By Krista Kerr – Pōhutukawa Teacher
During this first fortnight back at kura we are reminded of the importance of routines and community. After a quiet first day when most/all tamariki were eager to be back at kura to see their friends and work with activities they hadn’t seen in a long time, we then come to days three, four, five. . . . when they realise this is a permanent thing and suddenly the preschool deck, in particular, can become a place of tearful farewells. No doubt across all sectors, there are some ākonga, though perhaps not tearful, who may be a bit anxious or hesitant about starting the year. As tamariki leave their whānau each morning, again the consistent routine of our akomanga (classroom) helps to make this easier. We see some tamariki a bit unsure and unhappy at having to separate from whānau, but observe as they then follow the same routine day after day (hanging up their bag, taking off their shoes, greeting their kaiārahi (teacher) and friends), that it gets easier; until the day arrives, when they happily walk into class, knowing what will be happening and feeling secure in that environment.
This is all the easier if there is a consistent routine at home also. A regular bedtime, wake time, leaving the house process and saying goodbye routine takes a bit of effort, but this does go a long way to helping your child settle into school.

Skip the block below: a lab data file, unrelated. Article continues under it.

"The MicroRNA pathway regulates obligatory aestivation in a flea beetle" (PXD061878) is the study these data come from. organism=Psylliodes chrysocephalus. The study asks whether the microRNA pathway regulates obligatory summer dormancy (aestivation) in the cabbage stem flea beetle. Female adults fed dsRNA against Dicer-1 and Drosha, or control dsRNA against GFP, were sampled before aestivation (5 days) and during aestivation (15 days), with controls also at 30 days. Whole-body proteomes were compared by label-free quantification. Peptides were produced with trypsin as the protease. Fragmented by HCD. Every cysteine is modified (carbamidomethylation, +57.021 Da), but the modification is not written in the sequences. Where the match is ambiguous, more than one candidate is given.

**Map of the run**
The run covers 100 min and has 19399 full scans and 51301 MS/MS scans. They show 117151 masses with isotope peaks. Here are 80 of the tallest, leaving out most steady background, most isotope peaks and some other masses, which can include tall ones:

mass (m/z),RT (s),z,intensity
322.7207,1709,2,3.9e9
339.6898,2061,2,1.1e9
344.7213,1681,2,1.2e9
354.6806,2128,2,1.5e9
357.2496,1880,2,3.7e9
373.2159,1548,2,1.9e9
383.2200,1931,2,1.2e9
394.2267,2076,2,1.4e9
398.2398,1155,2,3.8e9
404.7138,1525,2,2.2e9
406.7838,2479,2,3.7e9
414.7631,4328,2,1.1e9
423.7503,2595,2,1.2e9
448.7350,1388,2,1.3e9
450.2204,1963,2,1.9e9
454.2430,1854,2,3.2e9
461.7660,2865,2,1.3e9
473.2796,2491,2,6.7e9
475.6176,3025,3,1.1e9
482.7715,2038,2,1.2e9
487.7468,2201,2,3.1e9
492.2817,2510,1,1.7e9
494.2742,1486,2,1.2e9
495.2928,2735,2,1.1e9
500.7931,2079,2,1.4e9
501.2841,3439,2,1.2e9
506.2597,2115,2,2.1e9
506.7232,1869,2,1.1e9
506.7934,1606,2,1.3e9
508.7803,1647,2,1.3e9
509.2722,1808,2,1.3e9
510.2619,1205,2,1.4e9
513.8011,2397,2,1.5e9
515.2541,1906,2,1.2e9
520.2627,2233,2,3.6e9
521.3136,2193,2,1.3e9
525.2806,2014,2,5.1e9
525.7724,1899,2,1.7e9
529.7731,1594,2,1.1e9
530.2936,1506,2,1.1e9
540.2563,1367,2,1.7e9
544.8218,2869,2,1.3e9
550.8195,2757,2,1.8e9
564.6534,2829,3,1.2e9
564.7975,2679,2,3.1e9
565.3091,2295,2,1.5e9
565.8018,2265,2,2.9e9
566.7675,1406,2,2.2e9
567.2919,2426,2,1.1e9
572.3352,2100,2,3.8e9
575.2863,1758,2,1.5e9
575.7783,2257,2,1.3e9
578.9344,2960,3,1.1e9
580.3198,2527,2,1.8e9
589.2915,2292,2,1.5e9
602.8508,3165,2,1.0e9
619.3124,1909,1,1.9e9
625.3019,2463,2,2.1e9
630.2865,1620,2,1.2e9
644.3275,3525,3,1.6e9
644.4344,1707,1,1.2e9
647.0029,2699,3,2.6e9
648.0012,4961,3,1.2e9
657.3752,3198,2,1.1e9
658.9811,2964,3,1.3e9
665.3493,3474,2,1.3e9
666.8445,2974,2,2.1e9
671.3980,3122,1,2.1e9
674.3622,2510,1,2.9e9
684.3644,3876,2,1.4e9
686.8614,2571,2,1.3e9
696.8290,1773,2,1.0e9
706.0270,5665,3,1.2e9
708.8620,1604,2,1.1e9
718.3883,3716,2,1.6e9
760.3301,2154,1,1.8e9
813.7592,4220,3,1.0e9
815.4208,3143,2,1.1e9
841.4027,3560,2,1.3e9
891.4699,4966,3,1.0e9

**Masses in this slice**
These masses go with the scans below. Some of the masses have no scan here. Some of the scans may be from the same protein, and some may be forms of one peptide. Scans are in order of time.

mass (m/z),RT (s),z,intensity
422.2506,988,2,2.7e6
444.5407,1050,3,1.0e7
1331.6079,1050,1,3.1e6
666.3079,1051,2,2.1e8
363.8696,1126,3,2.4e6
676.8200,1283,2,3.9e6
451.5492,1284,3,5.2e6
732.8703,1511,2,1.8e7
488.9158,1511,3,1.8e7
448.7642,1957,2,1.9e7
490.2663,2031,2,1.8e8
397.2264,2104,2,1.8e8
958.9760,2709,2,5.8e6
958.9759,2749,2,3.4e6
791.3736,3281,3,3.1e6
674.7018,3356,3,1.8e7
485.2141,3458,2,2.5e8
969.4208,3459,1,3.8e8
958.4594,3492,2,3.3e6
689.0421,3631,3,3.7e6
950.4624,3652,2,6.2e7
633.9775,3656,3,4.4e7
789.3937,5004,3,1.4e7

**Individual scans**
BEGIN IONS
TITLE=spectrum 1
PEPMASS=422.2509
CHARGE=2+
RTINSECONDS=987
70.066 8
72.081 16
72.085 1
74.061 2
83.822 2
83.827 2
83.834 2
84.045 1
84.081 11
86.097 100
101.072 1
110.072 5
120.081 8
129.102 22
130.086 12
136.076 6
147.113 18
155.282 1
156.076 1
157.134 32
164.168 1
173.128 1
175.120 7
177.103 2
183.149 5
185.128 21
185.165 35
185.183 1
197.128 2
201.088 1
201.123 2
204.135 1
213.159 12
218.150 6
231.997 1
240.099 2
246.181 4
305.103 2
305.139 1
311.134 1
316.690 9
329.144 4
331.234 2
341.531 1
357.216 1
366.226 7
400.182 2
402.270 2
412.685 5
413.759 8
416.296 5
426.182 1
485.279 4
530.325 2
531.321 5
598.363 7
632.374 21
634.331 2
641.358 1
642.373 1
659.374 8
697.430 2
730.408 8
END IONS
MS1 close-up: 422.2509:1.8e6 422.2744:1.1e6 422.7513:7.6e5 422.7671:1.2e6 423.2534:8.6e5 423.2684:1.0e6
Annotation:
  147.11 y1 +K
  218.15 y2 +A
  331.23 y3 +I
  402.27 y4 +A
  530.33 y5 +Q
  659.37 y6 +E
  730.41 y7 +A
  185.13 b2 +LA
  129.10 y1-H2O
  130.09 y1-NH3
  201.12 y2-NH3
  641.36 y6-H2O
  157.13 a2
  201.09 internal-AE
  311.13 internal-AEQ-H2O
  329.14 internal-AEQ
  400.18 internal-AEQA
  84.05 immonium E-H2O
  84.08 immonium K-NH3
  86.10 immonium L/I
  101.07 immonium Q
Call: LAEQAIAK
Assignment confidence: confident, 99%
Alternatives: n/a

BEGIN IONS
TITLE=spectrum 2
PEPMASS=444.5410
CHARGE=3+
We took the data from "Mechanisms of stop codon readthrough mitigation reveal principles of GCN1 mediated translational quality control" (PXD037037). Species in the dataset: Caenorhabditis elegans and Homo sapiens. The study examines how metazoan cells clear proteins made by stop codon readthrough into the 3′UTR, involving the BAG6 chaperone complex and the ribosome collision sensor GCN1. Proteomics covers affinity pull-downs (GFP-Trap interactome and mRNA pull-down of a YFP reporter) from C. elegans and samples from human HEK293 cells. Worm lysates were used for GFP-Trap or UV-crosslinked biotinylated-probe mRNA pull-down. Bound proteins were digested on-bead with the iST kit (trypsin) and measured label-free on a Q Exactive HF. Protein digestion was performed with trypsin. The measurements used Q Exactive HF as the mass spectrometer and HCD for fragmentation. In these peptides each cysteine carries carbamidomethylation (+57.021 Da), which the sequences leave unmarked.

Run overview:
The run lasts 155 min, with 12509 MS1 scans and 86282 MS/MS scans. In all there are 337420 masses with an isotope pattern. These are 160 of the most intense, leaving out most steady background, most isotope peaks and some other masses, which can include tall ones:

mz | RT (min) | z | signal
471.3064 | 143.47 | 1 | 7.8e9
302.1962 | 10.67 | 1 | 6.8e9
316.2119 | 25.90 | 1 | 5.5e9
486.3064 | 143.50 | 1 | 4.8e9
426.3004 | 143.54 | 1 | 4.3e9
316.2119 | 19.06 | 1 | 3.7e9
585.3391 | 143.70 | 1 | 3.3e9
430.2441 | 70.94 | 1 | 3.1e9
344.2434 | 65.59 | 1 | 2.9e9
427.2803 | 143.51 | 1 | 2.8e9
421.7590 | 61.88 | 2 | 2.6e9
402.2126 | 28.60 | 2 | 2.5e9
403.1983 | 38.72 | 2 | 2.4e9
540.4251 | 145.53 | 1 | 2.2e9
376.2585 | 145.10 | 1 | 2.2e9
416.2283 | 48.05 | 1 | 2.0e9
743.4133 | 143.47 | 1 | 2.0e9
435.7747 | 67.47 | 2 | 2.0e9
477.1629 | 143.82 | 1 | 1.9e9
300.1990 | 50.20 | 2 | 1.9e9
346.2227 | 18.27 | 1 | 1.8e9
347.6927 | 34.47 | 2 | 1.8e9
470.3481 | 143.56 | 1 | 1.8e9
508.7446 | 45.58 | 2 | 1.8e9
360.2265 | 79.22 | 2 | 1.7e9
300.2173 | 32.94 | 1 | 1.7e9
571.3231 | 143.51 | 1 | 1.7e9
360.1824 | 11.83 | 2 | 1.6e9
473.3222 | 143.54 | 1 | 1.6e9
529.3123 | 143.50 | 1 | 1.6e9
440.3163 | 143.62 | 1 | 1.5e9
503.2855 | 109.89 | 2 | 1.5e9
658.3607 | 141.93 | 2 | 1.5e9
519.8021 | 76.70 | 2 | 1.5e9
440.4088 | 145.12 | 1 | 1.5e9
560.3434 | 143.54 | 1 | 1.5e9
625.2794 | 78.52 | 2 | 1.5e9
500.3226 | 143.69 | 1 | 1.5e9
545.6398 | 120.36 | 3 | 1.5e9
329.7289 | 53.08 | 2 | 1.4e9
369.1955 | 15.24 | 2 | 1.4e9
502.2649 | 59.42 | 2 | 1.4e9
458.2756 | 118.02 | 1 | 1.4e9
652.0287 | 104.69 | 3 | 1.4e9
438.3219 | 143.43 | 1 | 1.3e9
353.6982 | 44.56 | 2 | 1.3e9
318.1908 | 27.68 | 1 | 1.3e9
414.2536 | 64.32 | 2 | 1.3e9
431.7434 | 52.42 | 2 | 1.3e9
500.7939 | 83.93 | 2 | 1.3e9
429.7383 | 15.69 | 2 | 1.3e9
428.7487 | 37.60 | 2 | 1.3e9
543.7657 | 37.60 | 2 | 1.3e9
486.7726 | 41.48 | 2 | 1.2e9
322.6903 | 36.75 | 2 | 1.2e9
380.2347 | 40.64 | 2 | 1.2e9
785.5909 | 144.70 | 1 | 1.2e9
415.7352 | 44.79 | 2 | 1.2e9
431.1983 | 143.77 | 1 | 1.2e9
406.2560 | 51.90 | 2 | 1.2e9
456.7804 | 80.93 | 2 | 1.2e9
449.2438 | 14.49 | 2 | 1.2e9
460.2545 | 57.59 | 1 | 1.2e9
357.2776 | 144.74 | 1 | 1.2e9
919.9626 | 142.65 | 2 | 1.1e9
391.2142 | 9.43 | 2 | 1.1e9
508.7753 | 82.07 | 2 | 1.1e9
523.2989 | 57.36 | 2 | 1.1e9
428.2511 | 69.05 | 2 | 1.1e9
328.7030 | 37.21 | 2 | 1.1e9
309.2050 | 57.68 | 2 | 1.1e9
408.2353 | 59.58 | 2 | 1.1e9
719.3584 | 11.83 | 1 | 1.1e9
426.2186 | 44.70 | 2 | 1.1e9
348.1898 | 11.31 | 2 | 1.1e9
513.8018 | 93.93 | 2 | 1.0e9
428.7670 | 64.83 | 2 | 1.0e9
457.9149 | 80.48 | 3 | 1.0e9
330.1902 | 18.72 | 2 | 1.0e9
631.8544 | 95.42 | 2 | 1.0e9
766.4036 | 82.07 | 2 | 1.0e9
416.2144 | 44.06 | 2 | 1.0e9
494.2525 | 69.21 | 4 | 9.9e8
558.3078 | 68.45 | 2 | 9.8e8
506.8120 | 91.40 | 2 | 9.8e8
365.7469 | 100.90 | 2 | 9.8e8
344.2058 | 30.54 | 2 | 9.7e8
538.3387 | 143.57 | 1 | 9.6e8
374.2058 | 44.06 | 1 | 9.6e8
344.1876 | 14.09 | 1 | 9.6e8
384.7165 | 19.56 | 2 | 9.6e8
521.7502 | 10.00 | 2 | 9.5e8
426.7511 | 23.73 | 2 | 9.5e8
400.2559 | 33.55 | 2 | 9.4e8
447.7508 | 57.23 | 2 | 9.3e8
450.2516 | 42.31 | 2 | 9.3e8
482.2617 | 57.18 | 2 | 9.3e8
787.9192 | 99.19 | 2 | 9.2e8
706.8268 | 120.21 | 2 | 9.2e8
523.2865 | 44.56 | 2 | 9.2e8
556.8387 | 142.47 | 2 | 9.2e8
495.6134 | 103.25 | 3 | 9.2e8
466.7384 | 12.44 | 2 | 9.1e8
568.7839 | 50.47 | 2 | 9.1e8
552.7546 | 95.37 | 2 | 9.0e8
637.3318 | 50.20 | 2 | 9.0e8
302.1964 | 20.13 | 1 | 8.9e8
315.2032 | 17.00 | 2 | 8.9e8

The class community also plays a big part in helping tamariki settle in. There are many benefits of having a three-year age range in each akomanga, but seeing it in action as the older tamariki care for and support younger, newer tamariki is something that we, as teachers, are privileged to see time and time again. A child who is now happy and excited coming to class each day will often take a younger one under their wing, perhaps remembering back to when they were new; holding their hand as they walk around the class looking at the activities available, reading a story together, offering a hug for a crying child or suggestion of something to do – and many children will try again and again until they find just what it is that is needed.
Another factor that plays a big part in settling, is the behaviour modelled by the adults. If both kaiārahi and whānau are calm and happy during the goodbye routine (even if this is just a front for your child’s benefit), it shows your child that this is a safe place to be. It is harder to do when your child is upset, but even more important. Keeping calm and staying with the same routine shows your child that there is nothing to be anxious about. Feel free to ask any questions of your child’s teacher for your own piece of mind and know that just as the class community is there for your child, the whānau is there for you.
And the great thing is, that all tamariki do settle in! While all children are different, the tears and cries gradually fade away until they reach that magical day, where there are no tears, no shouting, no holding on, no protests – a day in which the child calmly walks happily into class, a day where the parent and teacher share a special smile!